locked Re: Enoree River


Ed Mims
 

Ed, Thanks for the photo. I have not seen this and was not aware that the car kept its name and number into the Southern era. The 54-seat Budd coaches were very nice cars. Thank you very much.

 

Ed Mims

 

From: main@SouthernRailway.groups.io [mailto:main@SouthernRailway.groups.io] On Behalf Of Edwin Locklin
Sent: Wednesday, August 07, 2019 11:02 AM
To: main@SouthernRailway.groups.io
Subject: Re: [SouthernRailway] Enoree River

 

Mr. Mims,

 

I happen to have the attached photo of #665 with painted black smooth roof and ‘Fort McPherson’ on the nameplate.  Enjoy!

 

Ed Locklin at mp367.

 


 

 

From: Ed Mims

Sent: Tuesday, August 06, 2019 8:25 PM

To: main@SouthernRailway.groups.io

Subject: Re: [SouthernRailway] Enoree River

 

Kevin,

 

I’ve been searching my files to find a photo of 665 after repairs were made but must not have one. I’m beginning to believe that you are correct in that Southern applied the smooth roof but I have always thought differently. I recall the car coming into Jacksonville in about 1965 on the Ponce de Leon with a smooth roof and with Central of Georgia still on the letter board.

 

Ed

 

 

From: main@SouthernRailway.groups.io [mailto:main@SouthernRailway.groups.io] On Behalf Of Kevin Centers
Sent: Tuesday, August 06, 2019 8:12 PM
To: main@southernrailway.groups.io
Subject: Re: [SouthernRailway] Enoree River

 

Ed

 

You wouldn’t happen to have a picture of the car post wreck but prior to going to Southern?  I don’t, but would love to see it.

I question that Budd applied the smooth roof, primarily because they would still have the tooling set up to remove the damaged portions of the original roof and replace them with fluted material.  In looking at some of the repairs done on the car by Budd, they pretty well stuck to their going practice at the time-which meant fluted roofs all the way through the Amfleet cars. Not saying it didn’t happen, but my bet is Southern did it since other Budds in the fleet received the same treatment.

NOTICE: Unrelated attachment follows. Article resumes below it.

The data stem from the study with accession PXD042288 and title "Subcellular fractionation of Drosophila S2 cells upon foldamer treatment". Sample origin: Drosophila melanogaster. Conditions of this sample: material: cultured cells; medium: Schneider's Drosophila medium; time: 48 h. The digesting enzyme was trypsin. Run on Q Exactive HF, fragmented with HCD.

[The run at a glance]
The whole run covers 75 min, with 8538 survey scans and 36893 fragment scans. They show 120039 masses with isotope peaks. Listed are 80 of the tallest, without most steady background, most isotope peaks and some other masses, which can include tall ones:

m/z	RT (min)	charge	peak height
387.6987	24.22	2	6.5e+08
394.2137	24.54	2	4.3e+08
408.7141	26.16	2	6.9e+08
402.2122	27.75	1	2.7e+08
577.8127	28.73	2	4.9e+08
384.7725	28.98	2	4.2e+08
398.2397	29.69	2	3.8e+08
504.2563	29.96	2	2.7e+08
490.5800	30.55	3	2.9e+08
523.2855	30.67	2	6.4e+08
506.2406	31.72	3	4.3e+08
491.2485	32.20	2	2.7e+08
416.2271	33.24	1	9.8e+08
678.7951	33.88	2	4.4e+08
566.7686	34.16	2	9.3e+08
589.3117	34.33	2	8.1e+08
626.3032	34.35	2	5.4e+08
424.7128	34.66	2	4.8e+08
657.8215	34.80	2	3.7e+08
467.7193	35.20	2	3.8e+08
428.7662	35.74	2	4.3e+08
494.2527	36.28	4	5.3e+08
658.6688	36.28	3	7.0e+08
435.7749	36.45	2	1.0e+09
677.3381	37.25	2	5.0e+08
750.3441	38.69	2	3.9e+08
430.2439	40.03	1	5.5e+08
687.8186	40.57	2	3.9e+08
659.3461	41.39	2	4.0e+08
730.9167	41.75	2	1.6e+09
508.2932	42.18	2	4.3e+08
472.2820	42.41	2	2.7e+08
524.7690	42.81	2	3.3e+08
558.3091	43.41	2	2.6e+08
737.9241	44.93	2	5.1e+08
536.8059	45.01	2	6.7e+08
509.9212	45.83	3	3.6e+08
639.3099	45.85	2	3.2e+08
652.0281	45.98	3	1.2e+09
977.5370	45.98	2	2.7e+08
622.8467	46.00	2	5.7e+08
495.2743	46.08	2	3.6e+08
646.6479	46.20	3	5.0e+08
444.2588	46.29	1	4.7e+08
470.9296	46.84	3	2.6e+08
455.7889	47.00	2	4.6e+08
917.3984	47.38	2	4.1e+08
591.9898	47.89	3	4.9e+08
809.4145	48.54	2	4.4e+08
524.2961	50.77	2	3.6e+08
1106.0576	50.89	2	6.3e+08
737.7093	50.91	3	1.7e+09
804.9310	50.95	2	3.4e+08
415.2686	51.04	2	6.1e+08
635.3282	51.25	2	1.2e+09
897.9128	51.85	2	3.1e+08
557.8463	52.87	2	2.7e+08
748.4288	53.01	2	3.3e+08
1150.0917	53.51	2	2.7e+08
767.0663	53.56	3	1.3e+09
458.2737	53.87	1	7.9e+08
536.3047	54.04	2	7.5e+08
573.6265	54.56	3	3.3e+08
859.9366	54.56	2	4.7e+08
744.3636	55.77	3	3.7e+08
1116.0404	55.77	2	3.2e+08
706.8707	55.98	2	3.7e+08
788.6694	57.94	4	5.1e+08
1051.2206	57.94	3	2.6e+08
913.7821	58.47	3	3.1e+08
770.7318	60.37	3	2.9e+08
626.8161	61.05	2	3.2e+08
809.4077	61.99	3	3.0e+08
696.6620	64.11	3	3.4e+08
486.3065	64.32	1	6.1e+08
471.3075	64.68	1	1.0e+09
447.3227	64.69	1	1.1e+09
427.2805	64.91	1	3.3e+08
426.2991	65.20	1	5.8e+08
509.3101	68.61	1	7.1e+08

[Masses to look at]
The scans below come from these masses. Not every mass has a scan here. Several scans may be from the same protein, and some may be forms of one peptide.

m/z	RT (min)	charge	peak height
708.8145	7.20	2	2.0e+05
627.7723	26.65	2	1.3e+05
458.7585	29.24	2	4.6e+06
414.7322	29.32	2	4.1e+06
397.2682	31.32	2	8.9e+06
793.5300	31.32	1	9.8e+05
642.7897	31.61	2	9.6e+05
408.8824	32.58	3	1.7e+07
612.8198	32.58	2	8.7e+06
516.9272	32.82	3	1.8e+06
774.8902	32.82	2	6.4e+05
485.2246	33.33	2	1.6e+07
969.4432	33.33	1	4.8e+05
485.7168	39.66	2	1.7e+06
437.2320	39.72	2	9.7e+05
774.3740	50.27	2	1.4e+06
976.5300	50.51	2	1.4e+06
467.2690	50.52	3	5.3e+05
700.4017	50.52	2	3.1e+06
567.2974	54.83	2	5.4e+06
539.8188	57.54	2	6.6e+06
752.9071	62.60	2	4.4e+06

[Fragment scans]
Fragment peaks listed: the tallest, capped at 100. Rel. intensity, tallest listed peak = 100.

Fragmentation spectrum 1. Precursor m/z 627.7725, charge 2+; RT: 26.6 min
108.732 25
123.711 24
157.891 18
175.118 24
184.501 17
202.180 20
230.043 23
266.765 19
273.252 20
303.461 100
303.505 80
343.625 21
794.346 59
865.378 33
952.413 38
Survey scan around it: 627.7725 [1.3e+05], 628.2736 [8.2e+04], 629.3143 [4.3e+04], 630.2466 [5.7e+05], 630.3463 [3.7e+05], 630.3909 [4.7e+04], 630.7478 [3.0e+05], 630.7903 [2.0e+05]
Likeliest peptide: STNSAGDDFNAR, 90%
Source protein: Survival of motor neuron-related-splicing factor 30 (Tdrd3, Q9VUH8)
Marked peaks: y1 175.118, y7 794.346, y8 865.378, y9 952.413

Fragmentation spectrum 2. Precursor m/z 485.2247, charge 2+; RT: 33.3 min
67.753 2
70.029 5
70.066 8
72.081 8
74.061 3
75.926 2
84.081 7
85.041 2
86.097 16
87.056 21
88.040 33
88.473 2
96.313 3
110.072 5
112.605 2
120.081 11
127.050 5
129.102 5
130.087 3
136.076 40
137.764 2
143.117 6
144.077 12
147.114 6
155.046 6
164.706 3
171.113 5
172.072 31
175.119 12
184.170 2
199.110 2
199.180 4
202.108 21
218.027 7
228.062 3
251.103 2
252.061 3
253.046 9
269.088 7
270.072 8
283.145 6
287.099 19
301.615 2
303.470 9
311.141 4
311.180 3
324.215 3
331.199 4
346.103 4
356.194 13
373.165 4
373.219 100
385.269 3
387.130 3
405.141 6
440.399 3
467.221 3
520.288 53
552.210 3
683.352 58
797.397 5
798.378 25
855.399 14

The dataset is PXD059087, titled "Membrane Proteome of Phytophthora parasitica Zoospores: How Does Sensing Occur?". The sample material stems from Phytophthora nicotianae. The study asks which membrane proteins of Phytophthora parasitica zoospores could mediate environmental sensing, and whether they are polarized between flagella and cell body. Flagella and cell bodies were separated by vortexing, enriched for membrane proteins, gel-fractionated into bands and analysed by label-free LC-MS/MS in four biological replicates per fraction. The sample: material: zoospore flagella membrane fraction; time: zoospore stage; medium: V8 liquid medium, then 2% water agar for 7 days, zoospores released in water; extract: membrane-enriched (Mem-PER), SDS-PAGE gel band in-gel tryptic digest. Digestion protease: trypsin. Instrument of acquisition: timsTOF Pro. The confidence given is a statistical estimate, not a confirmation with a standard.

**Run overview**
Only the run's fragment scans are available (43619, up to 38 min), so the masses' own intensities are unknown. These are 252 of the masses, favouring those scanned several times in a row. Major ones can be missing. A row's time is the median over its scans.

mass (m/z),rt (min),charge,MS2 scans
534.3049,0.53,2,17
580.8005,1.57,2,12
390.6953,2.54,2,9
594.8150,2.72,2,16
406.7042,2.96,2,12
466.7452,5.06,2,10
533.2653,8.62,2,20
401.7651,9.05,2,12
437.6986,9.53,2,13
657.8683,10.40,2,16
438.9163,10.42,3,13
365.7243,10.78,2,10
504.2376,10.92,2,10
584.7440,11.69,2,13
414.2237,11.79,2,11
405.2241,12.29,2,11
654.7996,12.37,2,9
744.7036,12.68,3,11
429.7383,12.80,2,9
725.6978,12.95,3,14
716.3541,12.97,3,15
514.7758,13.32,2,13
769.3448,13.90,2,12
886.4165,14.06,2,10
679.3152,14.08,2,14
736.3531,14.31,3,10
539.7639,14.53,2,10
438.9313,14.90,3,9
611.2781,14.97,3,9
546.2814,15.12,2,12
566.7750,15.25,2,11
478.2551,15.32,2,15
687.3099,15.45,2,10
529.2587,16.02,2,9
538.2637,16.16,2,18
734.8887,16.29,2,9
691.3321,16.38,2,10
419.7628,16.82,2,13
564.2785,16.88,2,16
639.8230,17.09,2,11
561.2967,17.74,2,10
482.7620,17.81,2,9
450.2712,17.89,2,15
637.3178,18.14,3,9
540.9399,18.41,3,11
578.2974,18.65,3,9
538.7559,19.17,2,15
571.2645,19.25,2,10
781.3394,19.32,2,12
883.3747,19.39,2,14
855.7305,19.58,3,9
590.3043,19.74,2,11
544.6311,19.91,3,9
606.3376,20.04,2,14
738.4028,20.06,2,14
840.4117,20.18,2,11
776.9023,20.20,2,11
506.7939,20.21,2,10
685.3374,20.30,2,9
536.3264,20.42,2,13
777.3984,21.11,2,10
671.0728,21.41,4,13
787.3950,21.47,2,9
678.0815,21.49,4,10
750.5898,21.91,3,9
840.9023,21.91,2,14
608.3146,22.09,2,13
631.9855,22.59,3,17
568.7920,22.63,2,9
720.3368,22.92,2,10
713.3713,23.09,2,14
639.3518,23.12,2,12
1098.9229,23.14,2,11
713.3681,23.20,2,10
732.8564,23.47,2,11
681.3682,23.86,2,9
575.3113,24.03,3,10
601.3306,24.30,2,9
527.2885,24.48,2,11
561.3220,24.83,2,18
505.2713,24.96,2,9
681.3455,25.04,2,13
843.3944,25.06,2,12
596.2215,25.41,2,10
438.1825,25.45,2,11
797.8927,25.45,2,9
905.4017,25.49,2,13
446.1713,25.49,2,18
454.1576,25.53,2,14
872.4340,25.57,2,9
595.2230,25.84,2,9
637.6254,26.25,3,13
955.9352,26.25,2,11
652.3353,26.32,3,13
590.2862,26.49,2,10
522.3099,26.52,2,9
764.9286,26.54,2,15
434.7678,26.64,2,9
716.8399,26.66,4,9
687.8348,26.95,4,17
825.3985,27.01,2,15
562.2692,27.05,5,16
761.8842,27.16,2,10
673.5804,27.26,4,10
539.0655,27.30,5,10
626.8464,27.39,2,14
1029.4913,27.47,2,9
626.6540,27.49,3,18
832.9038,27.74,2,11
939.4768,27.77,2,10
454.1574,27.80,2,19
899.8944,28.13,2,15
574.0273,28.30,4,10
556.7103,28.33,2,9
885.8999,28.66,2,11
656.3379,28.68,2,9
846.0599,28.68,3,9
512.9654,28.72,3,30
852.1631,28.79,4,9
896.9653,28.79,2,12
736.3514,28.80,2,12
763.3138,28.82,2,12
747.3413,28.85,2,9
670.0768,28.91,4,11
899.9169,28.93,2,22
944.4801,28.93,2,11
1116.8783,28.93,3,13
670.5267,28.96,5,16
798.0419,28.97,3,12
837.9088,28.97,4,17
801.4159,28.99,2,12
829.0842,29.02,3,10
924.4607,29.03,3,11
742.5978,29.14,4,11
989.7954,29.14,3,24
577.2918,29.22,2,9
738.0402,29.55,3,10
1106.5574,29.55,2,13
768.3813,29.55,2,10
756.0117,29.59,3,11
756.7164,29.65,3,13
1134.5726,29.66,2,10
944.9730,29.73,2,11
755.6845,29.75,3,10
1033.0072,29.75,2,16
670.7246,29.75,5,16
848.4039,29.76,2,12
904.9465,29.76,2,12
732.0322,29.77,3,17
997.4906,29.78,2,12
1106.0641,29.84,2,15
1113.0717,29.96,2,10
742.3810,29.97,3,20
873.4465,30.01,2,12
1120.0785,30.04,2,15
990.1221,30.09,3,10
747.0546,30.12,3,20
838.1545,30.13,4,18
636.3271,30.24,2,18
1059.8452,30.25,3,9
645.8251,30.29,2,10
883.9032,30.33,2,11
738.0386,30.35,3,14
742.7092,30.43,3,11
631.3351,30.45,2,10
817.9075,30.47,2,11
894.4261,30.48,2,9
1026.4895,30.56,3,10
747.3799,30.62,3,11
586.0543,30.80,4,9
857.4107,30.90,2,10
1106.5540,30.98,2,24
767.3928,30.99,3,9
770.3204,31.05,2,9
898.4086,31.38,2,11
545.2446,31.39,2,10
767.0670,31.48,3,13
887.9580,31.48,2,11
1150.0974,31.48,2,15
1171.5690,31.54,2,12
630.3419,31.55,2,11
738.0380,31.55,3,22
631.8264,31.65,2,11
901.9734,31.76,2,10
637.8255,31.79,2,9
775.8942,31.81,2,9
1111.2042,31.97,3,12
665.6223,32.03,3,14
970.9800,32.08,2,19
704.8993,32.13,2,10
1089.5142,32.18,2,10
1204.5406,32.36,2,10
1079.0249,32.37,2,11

Kevin


On Aug 6, 2019, at 8:01 PM, Ed Mims <wemims@...> wrote:

The CofGa car 665 (formerly Fort McPherson) was wrecked and repaired by Budd. That is why it has a smooth stainless steel roof. See attachment.

 

Stainless steel does not corrode but it is not totally indestructible. Stainless steel will fatigue in service and fracture (crack). Once this begins it is irreversible. The pre-war cars had this problem with the early design of center sills. Later designs were heavier and stayed in regular service for many years. Post war cars were much sturdier and some remain in service today (example:  VIA RAIL  THE CANADIAN).

 

Ed Mims

 

From: main@SouthernRailway.groups.io [mailto:main@SouthernRailway.groups.io] On Behalf Of Kevin Centers
Sent: Tuesday, August 06, 2019 7:21 PM
To: main@southernrailway.groups.io
Subject: Re: [SouthernRailway] Enoree River

 

Curt

 

Budds were built with fluted roofs. Being of all stainless construction, the cars were-and in many cases still are-practically indestructible. Unfortunately they leak. Sometimes a little silicon will do the trick, but some are a little worse. Southern fixed the issue by applying smooth stainless over the flutes. SOU 665 (former CofGa 665) at Southern Appalachia Ry Museum is a good example of this. Built by Budd with a fluted roof with smooth panels applied by Southern.

 

Kevin


On Aug 6, 2019, at 7:02 PM, Curt Fortenberry <curtfortenberry@...> wrote:


Alaska RR got several of the SR coaches (one CofG) after Amtrak took over the Crescent (all Budd built).   Roofs varied among the lot.  Some fluted roofs, some smooth (were these replacement roofs?).  Some natural metal, some black. 

Photos can be found here:  http://www.alaskarails.org/fp/passenger/passenger-roster-retired.html   Scroll down to the 5200 group.

Curt Fortenberry

<CG Fort McPherson WEM 010.jpg>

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